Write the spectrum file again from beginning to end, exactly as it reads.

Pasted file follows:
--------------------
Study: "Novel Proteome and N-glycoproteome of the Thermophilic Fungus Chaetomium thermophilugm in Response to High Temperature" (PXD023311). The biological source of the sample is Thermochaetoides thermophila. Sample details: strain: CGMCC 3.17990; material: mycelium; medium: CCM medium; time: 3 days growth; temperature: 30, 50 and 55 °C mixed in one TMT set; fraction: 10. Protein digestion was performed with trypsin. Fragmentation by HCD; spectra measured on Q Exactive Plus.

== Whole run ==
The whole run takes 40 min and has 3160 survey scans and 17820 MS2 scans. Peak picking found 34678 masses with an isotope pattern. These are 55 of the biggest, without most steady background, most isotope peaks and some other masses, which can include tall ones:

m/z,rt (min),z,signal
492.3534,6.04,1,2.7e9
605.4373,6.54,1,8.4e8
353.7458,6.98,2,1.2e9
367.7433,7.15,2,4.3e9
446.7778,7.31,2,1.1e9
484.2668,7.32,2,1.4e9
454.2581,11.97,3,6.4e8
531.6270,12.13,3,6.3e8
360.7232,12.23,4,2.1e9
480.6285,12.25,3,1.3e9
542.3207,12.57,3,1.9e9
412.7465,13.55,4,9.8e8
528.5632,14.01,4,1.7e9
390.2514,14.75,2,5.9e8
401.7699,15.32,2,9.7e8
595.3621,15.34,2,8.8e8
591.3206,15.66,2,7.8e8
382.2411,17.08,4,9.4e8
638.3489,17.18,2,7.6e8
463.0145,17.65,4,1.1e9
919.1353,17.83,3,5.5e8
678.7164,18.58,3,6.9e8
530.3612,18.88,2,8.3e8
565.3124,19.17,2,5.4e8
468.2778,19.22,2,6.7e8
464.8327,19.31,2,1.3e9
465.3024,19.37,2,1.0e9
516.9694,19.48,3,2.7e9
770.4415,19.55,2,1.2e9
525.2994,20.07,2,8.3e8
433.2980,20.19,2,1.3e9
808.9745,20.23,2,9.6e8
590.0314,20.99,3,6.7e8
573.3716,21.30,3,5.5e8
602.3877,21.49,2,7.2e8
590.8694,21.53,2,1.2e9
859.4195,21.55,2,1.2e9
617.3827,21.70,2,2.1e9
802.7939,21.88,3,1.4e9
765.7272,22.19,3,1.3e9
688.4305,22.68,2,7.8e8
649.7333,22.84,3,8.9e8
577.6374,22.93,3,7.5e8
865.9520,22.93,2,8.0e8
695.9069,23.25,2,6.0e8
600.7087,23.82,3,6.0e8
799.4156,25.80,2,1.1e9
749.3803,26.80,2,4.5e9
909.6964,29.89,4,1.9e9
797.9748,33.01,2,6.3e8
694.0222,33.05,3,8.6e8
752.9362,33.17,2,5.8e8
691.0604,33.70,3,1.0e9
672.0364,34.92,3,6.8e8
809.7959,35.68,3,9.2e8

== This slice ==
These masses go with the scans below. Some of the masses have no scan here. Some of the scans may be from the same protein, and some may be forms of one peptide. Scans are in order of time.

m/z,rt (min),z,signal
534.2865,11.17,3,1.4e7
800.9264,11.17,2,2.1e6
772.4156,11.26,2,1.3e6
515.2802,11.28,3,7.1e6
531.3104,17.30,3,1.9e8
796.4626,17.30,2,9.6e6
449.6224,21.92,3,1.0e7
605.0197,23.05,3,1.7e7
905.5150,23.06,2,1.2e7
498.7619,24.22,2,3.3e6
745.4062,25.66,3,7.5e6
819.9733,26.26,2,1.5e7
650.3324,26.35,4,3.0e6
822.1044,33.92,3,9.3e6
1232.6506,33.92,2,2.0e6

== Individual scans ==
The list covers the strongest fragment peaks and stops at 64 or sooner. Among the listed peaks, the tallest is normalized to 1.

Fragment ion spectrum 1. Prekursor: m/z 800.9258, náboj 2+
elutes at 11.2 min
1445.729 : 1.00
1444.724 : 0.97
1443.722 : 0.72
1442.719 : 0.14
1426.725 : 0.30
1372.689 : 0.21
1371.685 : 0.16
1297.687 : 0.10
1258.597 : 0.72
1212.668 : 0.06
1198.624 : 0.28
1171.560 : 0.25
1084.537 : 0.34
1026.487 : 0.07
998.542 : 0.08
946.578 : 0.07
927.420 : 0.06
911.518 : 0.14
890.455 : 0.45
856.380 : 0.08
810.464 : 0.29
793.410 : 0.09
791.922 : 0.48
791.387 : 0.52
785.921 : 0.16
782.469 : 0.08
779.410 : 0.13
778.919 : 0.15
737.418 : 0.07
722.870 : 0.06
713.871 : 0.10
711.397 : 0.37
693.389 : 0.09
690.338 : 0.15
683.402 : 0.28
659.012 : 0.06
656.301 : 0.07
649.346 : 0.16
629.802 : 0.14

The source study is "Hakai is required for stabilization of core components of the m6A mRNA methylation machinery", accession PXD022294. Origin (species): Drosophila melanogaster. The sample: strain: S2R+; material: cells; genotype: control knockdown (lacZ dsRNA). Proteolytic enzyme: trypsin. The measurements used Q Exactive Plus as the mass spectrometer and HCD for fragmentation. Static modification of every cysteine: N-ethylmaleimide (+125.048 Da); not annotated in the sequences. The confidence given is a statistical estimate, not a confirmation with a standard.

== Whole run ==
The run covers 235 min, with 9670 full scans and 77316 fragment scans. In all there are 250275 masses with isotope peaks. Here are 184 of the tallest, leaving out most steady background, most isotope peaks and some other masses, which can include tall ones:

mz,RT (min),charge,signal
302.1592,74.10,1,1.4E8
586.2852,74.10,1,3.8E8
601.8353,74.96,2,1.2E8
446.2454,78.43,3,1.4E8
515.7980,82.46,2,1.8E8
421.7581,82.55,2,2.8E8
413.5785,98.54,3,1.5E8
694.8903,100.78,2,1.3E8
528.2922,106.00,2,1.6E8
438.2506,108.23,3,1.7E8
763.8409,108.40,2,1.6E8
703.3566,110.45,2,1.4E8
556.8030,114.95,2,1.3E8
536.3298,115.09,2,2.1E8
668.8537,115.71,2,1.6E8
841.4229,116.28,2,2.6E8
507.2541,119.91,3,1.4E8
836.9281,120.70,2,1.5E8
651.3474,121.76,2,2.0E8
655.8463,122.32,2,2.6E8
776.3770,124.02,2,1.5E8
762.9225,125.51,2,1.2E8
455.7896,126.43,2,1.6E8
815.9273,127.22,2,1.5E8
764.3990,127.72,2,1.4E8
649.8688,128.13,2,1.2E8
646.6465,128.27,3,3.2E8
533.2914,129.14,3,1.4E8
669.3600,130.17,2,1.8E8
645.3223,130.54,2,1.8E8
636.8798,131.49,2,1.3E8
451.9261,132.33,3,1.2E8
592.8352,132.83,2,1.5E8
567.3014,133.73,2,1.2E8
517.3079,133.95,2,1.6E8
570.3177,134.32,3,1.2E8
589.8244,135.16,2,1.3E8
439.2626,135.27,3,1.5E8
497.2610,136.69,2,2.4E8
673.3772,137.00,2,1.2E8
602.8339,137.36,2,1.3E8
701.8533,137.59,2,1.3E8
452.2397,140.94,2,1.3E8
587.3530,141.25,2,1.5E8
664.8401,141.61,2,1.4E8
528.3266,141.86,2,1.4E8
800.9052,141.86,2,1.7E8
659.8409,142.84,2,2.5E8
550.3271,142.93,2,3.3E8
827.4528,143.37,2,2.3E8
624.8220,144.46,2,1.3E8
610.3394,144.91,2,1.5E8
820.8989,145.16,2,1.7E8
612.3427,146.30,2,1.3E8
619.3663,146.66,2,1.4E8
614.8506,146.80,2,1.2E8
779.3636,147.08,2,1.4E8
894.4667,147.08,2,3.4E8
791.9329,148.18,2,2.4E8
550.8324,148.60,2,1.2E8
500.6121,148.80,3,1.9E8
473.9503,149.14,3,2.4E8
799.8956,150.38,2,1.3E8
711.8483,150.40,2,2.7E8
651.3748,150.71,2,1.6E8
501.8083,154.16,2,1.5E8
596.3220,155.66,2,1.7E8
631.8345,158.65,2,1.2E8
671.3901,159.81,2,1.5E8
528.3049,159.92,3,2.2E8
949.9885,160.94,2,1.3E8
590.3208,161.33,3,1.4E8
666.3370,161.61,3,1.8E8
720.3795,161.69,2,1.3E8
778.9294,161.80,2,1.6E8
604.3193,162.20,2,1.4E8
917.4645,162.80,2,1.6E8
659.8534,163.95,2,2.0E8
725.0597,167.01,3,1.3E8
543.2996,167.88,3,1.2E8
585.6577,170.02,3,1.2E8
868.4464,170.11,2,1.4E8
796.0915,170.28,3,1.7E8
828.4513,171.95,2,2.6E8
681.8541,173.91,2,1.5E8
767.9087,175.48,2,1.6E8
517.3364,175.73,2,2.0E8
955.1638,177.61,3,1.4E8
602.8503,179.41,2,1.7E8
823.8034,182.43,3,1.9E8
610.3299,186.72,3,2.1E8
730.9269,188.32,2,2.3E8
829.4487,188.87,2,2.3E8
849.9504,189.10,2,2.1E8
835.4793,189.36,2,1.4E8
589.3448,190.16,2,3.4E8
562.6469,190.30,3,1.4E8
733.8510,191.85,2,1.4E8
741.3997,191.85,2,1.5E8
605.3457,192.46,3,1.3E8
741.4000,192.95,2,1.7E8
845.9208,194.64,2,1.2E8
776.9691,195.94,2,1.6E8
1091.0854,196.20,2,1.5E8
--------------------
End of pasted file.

Study: "Novel Proteome and N-glycoproteome of the Thermophilic Fungus Chaetomium thermophilugm in Response to High Temperature" (PXD023311). The biological source of the sample is Thermochaetoides thermophila. Sample details: strain: CGMCC 3.17990; material: mycelium; medium: CCM medium; time: 3 days growth; temperature: 30, 50 and 55 °C mixed in one TMT set; fraction: 10. Protein digestion was performed with trypsin. Fragmentation by HCD; spectra measured on Q Exactive Plus.

== Whole run ==
The whole run takes 40 min and has 3160 survey scans and 17820 MS2 scans. Peak picking found 34678 masses with an isotope pattern. These are 55 of the biggest, without most steady background, most isotope peaks and some other masses, which can include tall ones:

m/z,rt (min),z,signal
492.3534,6.04,1,2.7e9
605.4373,6.54,1,8.4e8
353.7458,6.98,2,1.2e9
367.7433,7.15,2,4.3e9
446.7778,7.31,2,1.1e9
484.2668,7.32,2,1.4e9
454.2581,11.97,3,6.4e8
531.6270,12.13,3,6.3e8
360.7232,12.23,4,2.1e9
480.6285,12.25,3,1.3e9
542.3207,12.57,3,1.9e9
412.7465,13.55,4,9.8e8
528.5632,14.01,4,1.7e9
390.2514,14.75,2,5.9e8
401.7699,15.32,2,9.7e8
595.3621,15.34,2,8.8e8
591.3206,15.66,2,7.8e8
382.2411,17.08,4,9.4e8
638.3489,17.18,2,7.6e8
463.0145,17.65,4,1.1e9
919.1353,17.83,3,5.5e8
678.7164,18.58,3,6.9e8
530.3612,18.88,2,8.3e8
565.3124,19.17,2,5.4e8
468.2778,19.22,2,6.7e8
464.8327,19.31,2,1.3e9
465.3024,19.37,2,1.0e9
516.9694,19.48,3,2.7e9
770.4415,19.55,2,1.2e9
525.2994,20.07,2,8.3e8
433.2980,20.19,2,1.3e9
808.9745,20.23,2,9.6e8
590.0314,20.99,3,6.7e8
573.3716,21.30,3,5.5e8
602.3877,21.49,2,7.2e8
590.8694,21.53,2,1.2e9
859.4195,21.55,2,1.2e9
617.3827,21.70,2,2.1e9
802.7939,21.88,3,1.4e9
765.7272,22.19,3,1.3e9
688.4305,22.68,2,7.8e8
649.7333,22.84,3,8.9e8
577.6374,22.93,3,7.5e8
865.9520,22.93,2,8.0e8
695.9069,23.25,2,6.0e8
600.7087,23.82,3,6.0e8
799.4156,25.80,2,1.1e9
749.3803,26.80,2,4.5e9
909.6964,29.89,4,1.9e9
797.9748,33.01,2,6.3e8
694.0222,33.05,3,8.6e8
752.9362,33.17,2,5.8e8
691.0604,33.70,3,1.0e9
672.0364,34.92,3,6.8e8
809.7959,35.68,3,9.2e8

== This slice ==
These masses go with the scans below. Some of the masses have no scan here. Some of the scans may be from the same protein, and some may be forms of one peptide. Scans are in order of time.

m/z,rt (min),z,signal
534.2865,11.17,3,1.4e7
800.9264,11.17,2,2.1e6
772.4156,11.26,2,1.3e6
515.2802,11.28,3,7.1e6
531.3104,17.30,3,1.9e8
796.4626,17.30,2,9.6e6
449.6224,21.92,3,1.0e7
605.0197,23.05,3,1.7e7
905.5150,23.06,2,1.2e7
498.7619,24.22,2,3.3e6
745.4062,25.66,3,7.5e6
819.9733,26.26,2,1.5e7
650.3324,26.35,4,3.0e6
822.1044,33.92,3,9.3e6
1232.6506,33.92,2,2.0e6

== Individual scans ==
The list covers the strongest fragment peaks and stops at 64 or sooner. Among the listed peaks, the tallest is normalized to 1.

Fragment ion spectrum 1. Prekursor: m/z 800.9258, náboj 2+
elutes at 11.2 min
1445.729 : 1.00
1444.724 : 0.97
1443.722 : 0.72
1442.719 : 0.14
1426.725 : 0.30
1372.689 : 0.21
1371.685 : 0.16
1297.687 : 0.10
1258.597 : 0.72
1212.668 : 0.06
1198.624 : 0.28
1171.560 : 0.25
1084.537 : 0.34
1026.487 : 0.07
998.542 : 0.08
946.578 : 0.07
927.420 : 0.06
911.518 : 0.14
890.455 : 0.45
856.380 : 0.08
810.464 : 0.29
793.410 : 0.09
791.922 : 0.48
791.387 : 0.52
785.921 : 0.16
782.469 : 0.08
779.410 : 0.13
778.919 : 0.15
737.418 : 0.07
722.870 : 0.06
713.871 : 0.10
711.397 : 0.37
693.389 : 0.09
690.338 : 0.15
683.402 : 0.28
659.012 : 0.06
656.301 : 0.07
649.346 : 0.16
629.802 : 0.14

The source study is "Hakai is required for stabilization of core components of the m6A mRNA methylation machinery", accession PXD022294. Origin (species): Drosophila melanogaster. The sample: strain: S2R+; material: cells; genotype: control knockdown (lacZ dsRNA). Proteolytic enzyme: trypsin. The measurements used Q Exactive Plus as the mass spectrometer and HCD for fragmentation. Static modification of every cysteine: N-ethylmaleimide (+125.048 Da); not annotated in the sequences. The confidence given is a statistical estimate, not a confirmation with a standard.

== Whole run ==
The run covers 235 min, with 9670 full scans and 77316 fragment scans. In all there are 250275 masses with isotope peaks. Here are 184 of the tallest, leaving out most steady background, most isotope peaks and some other masses, which can include tall ones:

mz,RT (min),charge,signal
302.1592,74.10,1,1.4E8
586.2852,74.10,1,3.8E8
601.8353,74.96,2,1.2E8
446.2454,78.43,3,1.4E8
515.7980,82.46,2,1.8E8
421.7581,82.55,2,2.8E8
413.5785,98.54,3,1.5E8
694.8903,100.78,2,1.3E8
528.2922,106.00,2,1.6E8
438.2506,108.23,3,1.7E8
763.8409,108.40,2,1.6E8
703.3566,110.45,2,1.4E8
556.8030,114.95,2,1.3E8
536.3298,115.09,2,2.1E8
668.8537,115.71,2,1.6E8
841.4229,116.28,2,2.6E8
507.2541,119.91,3,1.4E8
836.9281,120.70,2,1.5E8
651.3474,121.76,2,2.0E8
655.8463,122.32,2,2.6E8
776.3770,124.02,2,1.5E8
762.9225,125.51,2,1.2E8
455.7896,126.43,2,1.6E8
815.9273,127.22,2,1.5E8
764.3990,127.72,2,1.4E8
649.8688,128.13,2,1.2E8
646.6465,128.27,3,3.2E8
533.2914,129.14,3,1.4E8
669.3600,130.17,2,1.8E8
645.3223,130.54,2,1.8E8
636.8798,131.49,2,1.3E8
451.9261,132.33,3,1.2E8
592.8352,132.83,2,1.5E8
567.3014,133.73,2,1.2E8
517.3079,133.95,2,1.6E8
570.3177,134.32,3,1.2E8
589.8244,135.16,2,1.3E8
439.2626,135.27,3,1.5E8
497.2610,136.69,2,2.4E8
673.3772,137.00,2,1.2E8
602.8339,137.36,2,1.3E8
701.8533,137.59,2,1.3E8
452.2397,140.94,2,1.3E8
587.3530,141.25,2,1.5E8
664.8401,141.61,2,1.4E8
528.3266,141.86,2,1.4E8
800.9052,141.86,2,1.7E8
659.8409,142.84,2,2.5E8
550.3271,142.93,2,3.3E8
827.4528,143.37,2,2.3E8
624.8220,144.46,2,1.3E8
610.3394,144.91,2,1.5E8
820.8989,145.16,2,1.7E8
612.3427,146.30,2,1.3E8
619.3663,146.66,2,1.4E8
614.8506,146.80,2,1.2E8
779.3636,147.08,2,1.4E8
894.4667,147.08,2,3.4E8
791.9329,148.18,2,2.4E8
550.8324,148.60,2,1.2E8
500.6121,148.80,3,1.9E8
473.9503,149.14,3,2.4E8
799.8956,150.38,2,1.3E8
711.8483,150.40,2,2.7E8
651.3748,150.71,2,1.6E8
501.8083,154.16,2,1.5E8
596.3220,155.66,2,1.7E8
631.8345,158.65,2,1.2E8
671.3901,159.81,2,1.5E8
528.3049,159.92,3,2.2E8
949.9885,160.94,2,1.3E8
590.3208,161.33,3,1.4E8
666.3370,161.61,3,1.8E8
720.3795,161.69,2,1.3E8
778.9294,161.80,2,1.6E8
604.3193,162.20,2,1.4E8
917.4645,162.80,2,1.6E8
659.8534,163.95,2,2.0E8
725.0597,167.01,3,1.3E8
543.2996,167.88,3,1.2E8
585.6577,170.02,3,1.2E8
868.4464,170.11,2,1.4E8
796.0915,170.28,3,1.7E8
828.4513,171.95,2,2.6E8
681.8541,173.91,2,1.5E8
767.9087,175.48,2,1.6E8
517.3364,175.73,2,2.0E8
955.1638,177.61,3,1.4E8
602.8503,179.41,2,1.7E8
823.8034,182.43,3,1.9E8
610.3299,186.72,3,2.1E8
730.9269,188.32,2,2.3E8
829.4487,188.87,2,2.3E8
849.9504,189.10,2,2.1E8
835.4793,189.36,2,1.4E8
589.3448,190.16,2,3.4E8
562.6469,190.30,3,1.4E8
733.8510,191.85,2,1.4E8
741.3997,191.85,2,1.5E8
605.3457,192.46,3,1.3E8
741.4000,192.95,2,1.7E8
845.9208,194.64,2,1.2E8
776.9691,195.94,2,1.6E8
1091.0854,196.20,2,1.5E8